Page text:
MLB.com Columnist

Tracy Ringolsby

Tulo wants to stay, and win, in Colorado

Tulo wants to stay, and win, in Colorado

DENVER -- The trade rumors have become a part of the daily routine for Rockies shortstop Troy Tulowitzki. And with the July 31 non-waiver Trade Deadline 10 days away, the rumor mill will be grinding faster than ever.

It is enough to make Tulowitzki roll his eyes and shrug his shoulders. He's not interested in the rumors, nor is he interested in being traded, regardless of what is churned out by the rumor mill.

"I didn't sign my contract because I wanted to be somewhere else," Tulowitzki said of the 10-year, $157.75 million deal that includes an option for 2021 that would add another $11 million to the total value. "I signed my contract because I want to be with the Rockies."

That hasn't changed. Things have been more challenging since Tulowitzki signed that deal in 2010.

Tulowitzki arrived in the big leagues in 2007, the year the Rockies made their late-season miracle run to the postseason, winning 14 of their final 15 regular-season games to claim the National League Wild Card. Colorado then swept Philadelphia in NL Division Series and Arizona in the NL Championship Series before sitting for nine days and waiting for a World Series in which it was swept by Boston.

The Rockies were back in the postseason in 2009, although this time they were a first-round victim of the Phillies. They were competitive in 2010, going 83-79.

They have not had a winning season since.

Colorado finished in last place in the NL West two of the past three seasons, and the club is in last place right now as well. It's enough to make a superstar moan and groan about wanting to play for a contender, setting the stage for a trade.

Not Tulowitzki.

Tulo's two-run blast

"I've never said one thing about [a trade]," said Tulowitzki. "There's been a lot of speculation and people talking for me. It's just been a lot of rumors."

Oh, Tulowitzki wants to win. He wants to do it with the Rockies, though.

"My favorite player is Derek Jeter," Tulowitzki said. "It always has been. One of the things about him was how he stayed with one team his whole career."

And despite the media speculation, Colorado really isn't looking to move Tulowitzki.

That's fine with Tulowitzki. It is, however, rumor time, again.

Yes, Tulowitzki has battled injuries in recent times. He was limited to 264 games the past three seasons, and played in as many as 130 games only twice in the six seasons prior to the current one, with many of the ailments the residual effect of a torn left quadriceps tendon suffered at AT&T Park on April 29, 2008.

Tulowitzki, however, has continued to adapt his workout routine to look at ways to strengthen the leg and increase his flexibility. And this year, in particular, the Rockies have monitored his workload, careful not to let his legs get weary.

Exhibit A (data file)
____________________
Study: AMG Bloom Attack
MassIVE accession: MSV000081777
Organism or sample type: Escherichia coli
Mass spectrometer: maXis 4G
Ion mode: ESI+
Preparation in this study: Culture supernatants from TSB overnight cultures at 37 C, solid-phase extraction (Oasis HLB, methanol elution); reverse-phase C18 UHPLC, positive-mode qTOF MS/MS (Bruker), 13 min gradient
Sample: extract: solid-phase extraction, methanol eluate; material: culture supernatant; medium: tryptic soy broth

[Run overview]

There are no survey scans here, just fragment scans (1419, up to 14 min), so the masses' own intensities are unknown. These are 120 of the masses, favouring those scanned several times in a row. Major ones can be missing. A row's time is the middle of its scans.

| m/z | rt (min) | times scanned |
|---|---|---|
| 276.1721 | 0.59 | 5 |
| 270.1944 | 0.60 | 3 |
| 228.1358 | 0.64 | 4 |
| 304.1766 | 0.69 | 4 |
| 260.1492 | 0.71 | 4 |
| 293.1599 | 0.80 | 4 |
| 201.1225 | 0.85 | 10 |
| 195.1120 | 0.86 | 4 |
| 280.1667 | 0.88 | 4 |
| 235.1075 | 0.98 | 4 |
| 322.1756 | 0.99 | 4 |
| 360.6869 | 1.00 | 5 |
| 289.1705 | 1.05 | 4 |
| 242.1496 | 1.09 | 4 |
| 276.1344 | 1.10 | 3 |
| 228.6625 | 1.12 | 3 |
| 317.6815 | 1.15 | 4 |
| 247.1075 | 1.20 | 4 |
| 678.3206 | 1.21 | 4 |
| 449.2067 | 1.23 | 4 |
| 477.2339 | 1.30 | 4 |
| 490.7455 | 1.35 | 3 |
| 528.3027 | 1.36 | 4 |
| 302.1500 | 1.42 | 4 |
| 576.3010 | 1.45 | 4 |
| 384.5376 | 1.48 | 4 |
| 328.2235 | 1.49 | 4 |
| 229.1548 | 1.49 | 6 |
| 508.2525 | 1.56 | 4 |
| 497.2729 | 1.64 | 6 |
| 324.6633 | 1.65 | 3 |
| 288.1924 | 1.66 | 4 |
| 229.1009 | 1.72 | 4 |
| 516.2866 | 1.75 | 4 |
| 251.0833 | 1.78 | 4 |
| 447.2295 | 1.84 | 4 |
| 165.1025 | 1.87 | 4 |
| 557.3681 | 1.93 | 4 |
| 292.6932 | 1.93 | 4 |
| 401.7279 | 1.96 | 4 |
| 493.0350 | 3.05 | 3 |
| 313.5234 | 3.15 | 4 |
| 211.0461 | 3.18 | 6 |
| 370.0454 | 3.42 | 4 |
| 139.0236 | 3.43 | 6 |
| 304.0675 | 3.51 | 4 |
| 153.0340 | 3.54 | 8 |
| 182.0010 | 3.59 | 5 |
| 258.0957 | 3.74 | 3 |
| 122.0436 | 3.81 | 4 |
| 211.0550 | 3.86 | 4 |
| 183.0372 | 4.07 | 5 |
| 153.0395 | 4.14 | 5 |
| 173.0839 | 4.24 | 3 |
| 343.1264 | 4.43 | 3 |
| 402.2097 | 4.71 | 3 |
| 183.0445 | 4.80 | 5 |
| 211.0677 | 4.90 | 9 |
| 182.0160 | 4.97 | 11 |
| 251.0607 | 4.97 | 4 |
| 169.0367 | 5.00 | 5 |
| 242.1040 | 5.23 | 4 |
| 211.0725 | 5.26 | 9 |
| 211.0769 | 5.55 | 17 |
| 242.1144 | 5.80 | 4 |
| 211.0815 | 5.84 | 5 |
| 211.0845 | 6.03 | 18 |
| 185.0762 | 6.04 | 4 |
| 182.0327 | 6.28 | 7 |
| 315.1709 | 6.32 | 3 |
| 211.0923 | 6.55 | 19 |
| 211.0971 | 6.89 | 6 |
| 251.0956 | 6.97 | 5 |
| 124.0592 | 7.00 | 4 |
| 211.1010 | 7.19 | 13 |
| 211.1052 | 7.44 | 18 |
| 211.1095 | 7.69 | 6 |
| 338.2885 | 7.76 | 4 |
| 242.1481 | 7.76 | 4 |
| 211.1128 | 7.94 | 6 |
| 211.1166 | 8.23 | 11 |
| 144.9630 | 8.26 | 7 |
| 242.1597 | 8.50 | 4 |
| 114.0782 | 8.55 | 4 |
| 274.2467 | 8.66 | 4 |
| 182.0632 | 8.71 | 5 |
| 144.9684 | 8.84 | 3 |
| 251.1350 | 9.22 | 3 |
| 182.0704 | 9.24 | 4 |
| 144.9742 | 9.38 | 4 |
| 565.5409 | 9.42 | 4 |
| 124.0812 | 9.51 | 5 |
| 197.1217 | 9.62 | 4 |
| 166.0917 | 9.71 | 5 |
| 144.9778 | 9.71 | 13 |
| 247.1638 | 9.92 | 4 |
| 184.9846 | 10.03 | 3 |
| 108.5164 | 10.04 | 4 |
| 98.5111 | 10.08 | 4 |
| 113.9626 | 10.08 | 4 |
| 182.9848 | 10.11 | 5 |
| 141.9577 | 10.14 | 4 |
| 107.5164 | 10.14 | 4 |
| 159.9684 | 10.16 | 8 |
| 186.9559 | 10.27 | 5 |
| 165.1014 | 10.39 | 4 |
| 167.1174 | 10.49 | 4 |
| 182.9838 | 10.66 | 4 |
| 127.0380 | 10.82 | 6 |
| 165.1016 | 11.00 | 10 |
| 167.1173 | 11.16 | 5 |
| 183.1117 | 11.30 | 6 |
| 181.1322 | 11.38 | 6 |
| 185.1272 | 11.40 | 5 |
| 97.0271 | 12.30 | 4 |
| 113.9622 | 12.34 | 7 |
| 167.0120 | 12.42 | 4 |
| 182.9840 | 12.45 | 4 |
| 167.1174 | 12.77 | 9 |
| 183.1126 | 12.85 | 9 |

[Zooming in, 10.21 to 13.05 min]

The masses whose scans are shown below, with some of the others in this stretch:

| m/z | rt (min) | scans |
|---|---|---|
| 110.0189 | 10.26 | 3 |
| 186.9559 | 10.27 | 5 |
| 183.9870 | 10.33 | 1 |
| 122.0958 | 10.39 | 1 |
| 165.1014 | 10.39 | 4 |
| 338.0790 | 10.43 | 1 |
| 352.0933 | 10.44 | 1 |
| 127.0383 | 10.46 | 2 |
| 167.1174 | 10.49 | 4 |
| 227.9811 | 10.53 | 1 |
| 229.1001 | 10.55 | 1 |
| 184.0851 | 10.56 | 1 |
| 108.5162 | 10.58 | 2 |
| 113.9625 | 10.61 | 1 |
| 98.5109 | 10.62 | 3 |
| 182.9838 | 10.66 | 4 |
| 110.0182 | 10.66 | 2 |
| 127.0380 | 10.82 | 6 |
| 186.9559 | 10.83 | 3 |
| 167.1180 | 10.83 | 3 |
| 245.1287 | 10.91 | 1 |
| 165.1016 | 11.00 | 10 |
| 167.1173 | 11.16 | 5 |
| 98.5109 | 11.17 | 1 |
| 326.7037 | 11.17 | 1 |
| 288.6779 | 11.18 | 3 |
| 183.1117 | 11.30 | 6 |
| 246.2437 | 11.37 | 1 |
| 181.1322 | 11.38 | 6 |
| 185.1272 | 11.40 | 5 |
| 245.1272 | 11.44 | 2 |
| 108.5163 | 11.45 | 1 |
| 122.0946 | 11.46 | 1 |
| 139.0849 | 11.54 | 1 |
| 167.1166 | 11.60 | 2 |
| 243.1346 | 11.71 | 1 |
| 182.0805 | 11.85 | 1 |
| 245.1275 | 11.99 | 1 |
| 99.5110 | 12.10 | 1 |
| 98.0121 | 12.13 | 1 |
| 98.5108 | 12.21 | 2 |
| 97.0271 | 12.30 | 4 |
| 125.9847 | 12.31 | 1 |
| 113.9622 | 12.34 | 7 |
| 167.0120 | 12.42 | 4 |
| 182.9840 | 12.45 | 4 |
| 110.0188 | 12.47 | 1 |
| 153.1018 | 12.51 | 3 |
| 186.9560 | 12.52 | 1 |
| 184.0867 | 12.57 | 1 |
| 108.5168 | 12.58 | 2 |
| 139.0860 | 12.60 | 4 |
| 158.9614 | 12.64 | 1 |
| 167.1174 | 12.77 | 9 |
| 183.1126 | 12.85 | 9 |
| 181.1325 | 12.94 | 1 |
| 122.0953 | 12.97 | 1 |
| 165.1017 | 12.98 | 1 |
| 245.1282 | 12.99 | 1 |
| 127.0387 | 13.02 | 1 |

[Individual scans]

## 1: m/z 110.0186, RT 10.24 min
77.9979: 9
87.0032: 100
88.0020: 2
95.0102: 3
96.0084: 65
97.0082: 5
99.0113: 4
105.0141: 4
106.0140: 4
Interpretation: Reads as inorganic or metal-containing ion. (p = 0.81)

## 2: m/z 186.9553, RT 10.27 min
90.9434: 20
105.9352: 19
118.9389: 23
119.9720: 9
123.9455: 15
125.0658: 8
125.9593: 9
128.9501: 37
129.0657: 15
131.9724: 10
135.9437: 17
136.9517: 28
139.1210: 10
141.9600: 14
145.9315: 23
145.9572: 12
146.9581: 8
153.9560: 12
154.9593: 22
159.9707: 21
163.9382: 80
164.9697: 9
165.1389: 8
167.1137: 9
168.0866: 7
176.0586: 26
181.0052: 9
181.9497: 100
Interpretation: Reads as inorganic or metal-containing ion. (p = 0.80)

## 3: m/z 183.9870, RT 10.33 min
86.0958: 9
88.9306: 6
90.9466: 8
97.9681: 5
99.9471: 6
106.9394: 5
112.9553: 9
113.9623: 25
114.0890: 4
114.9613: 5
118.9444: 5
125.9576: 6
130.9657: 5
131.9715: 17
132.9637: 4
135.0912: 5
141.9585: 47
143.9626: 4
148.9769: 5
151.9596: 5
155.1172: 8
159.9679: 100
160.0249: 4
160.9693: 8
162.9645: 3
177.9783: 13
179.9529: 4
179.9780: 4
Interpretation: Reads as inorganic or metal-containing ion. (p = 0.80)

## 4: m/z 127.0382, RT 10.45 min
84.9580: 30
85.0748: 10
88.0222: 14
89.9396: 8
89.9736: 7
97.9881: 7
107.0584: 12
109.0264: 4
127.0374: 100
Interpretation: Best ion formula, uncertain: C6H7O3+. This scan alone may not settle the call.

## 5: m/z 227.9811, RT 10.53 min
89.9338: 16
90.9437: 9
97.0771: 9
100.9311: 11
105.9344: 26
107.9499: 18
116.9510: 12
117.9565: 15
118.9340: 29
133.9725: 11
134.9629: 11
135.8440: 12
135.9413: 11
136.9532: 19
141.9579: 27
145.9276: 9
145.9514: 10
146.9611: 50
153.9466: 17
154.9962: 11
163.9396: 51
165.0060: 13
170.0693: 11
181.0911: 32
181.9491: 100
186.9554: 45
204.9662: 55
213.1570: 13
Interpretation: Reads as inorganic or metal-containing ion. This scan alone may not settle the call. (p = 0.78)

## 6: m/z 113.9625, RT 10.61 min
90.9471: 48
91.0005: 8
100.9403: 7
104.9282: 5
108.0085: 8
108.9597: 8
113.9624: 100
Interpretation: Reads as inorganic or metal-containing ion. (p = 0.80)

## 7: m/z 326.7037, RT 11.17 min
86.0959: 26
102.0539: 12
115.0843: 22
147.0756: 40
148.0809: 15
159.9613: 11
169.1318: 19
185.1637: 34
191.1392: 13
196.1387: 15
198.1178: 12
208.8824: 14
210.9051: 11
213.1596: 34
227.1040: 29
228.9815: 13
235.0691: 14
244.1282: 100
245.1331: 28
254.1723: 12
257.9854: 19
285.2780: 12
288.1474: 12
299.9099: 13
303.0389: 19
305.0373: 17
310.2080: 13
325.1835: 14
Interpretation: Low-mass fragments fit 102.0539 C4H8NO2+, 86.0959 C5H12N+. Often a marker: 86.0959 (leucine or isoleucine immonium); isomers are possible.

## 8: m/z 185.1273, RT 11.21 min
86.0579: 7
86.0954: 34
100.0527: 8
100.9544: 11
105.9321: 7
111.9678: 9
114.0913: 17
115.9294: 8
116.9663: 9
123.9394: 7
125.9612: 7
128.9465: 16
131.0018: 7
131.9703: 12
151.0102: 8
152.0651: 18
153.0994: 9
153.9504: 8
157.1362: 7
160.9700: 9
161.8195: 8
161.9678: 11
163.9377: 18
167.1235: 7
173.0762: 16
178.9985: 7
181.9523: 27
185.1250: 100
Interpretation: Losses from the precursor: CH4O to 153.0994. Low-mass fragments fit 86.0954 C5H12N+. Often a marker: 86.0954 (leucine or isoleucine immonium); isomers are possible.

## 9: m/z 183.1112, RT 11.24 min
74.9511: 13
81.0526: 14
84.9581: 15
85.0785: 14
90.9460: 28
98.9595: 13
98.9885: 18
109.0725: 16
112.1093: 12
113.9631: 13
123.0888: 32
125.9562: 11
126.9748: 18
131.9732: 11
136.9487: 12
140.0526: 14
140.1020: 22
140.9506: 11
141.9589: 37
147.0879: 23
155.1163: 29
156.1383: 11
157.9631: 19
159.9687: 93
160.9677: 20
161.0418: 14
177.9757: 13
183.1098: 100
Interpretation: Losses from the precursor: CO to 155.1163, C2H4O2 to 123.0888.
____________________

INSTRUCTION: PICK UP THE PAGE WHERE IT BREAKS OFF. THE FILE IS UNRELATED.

So far, so good. Tulowitzki went into Tuesday night's game against the Texas Rangers at Coors Field hitting .320, and having reached base safely in 41 consecutive games, matching Andres Galarraga and Todd Helton for the second-longest streak in franchise history to the 46-gamer of Michael Cuddyer. The streak ended with an 0-for-4 in Colorado's 9-0 loss.

Tulowitzki entered Tuesday hitting .376 (56-for-149) since May 29, tops in the Majors, and already had as many RBIs this season (52) as he did in an abbreviated 91-game 2014 season.

All of that could perk up the interest of teams looking to add a run-producing bat to the middle of their infield.

It, however, also creates anticipation for the Rockies that Tulowitzki could be the player who is the core of a resurgence in the next year or two.

Tulowitzki certainly feels that way.

"We've got some good, young talent here and on the way," said Tulowitzki. "We have the makings of a team that can win. To win here would be very satisfying."

Tulowitzki could enjoy what Helton enjoyed in 2007.

Prior to the 2007 season, Helton approved a potential trade to the Red Sox, who backed out at the last minute. The Rockies were a surprise that season, making the only World Series appearance in franchise history, and it was Helton who was the catalyst to the team's late-season rampage that saw it win 21 of 22 games, including beating the Padres in a Game 163 for the NL Wild Card, and the NLDS and NLCS sweeps.

No, Helton did not get a World Series ring that the Red Sox players received, but he had a great feeling of satisfaction about being a part of what remains the biggest season in Rockies history.

"You could tell how special it was to him," said Tulowitzki. "He was part of something from the start."

That is something that would be special for Tulowitzki, too.

Tracy Ringolsby is a columnist for MLB.com. This story was not subject to the approval of Major League Baseball or its clubs.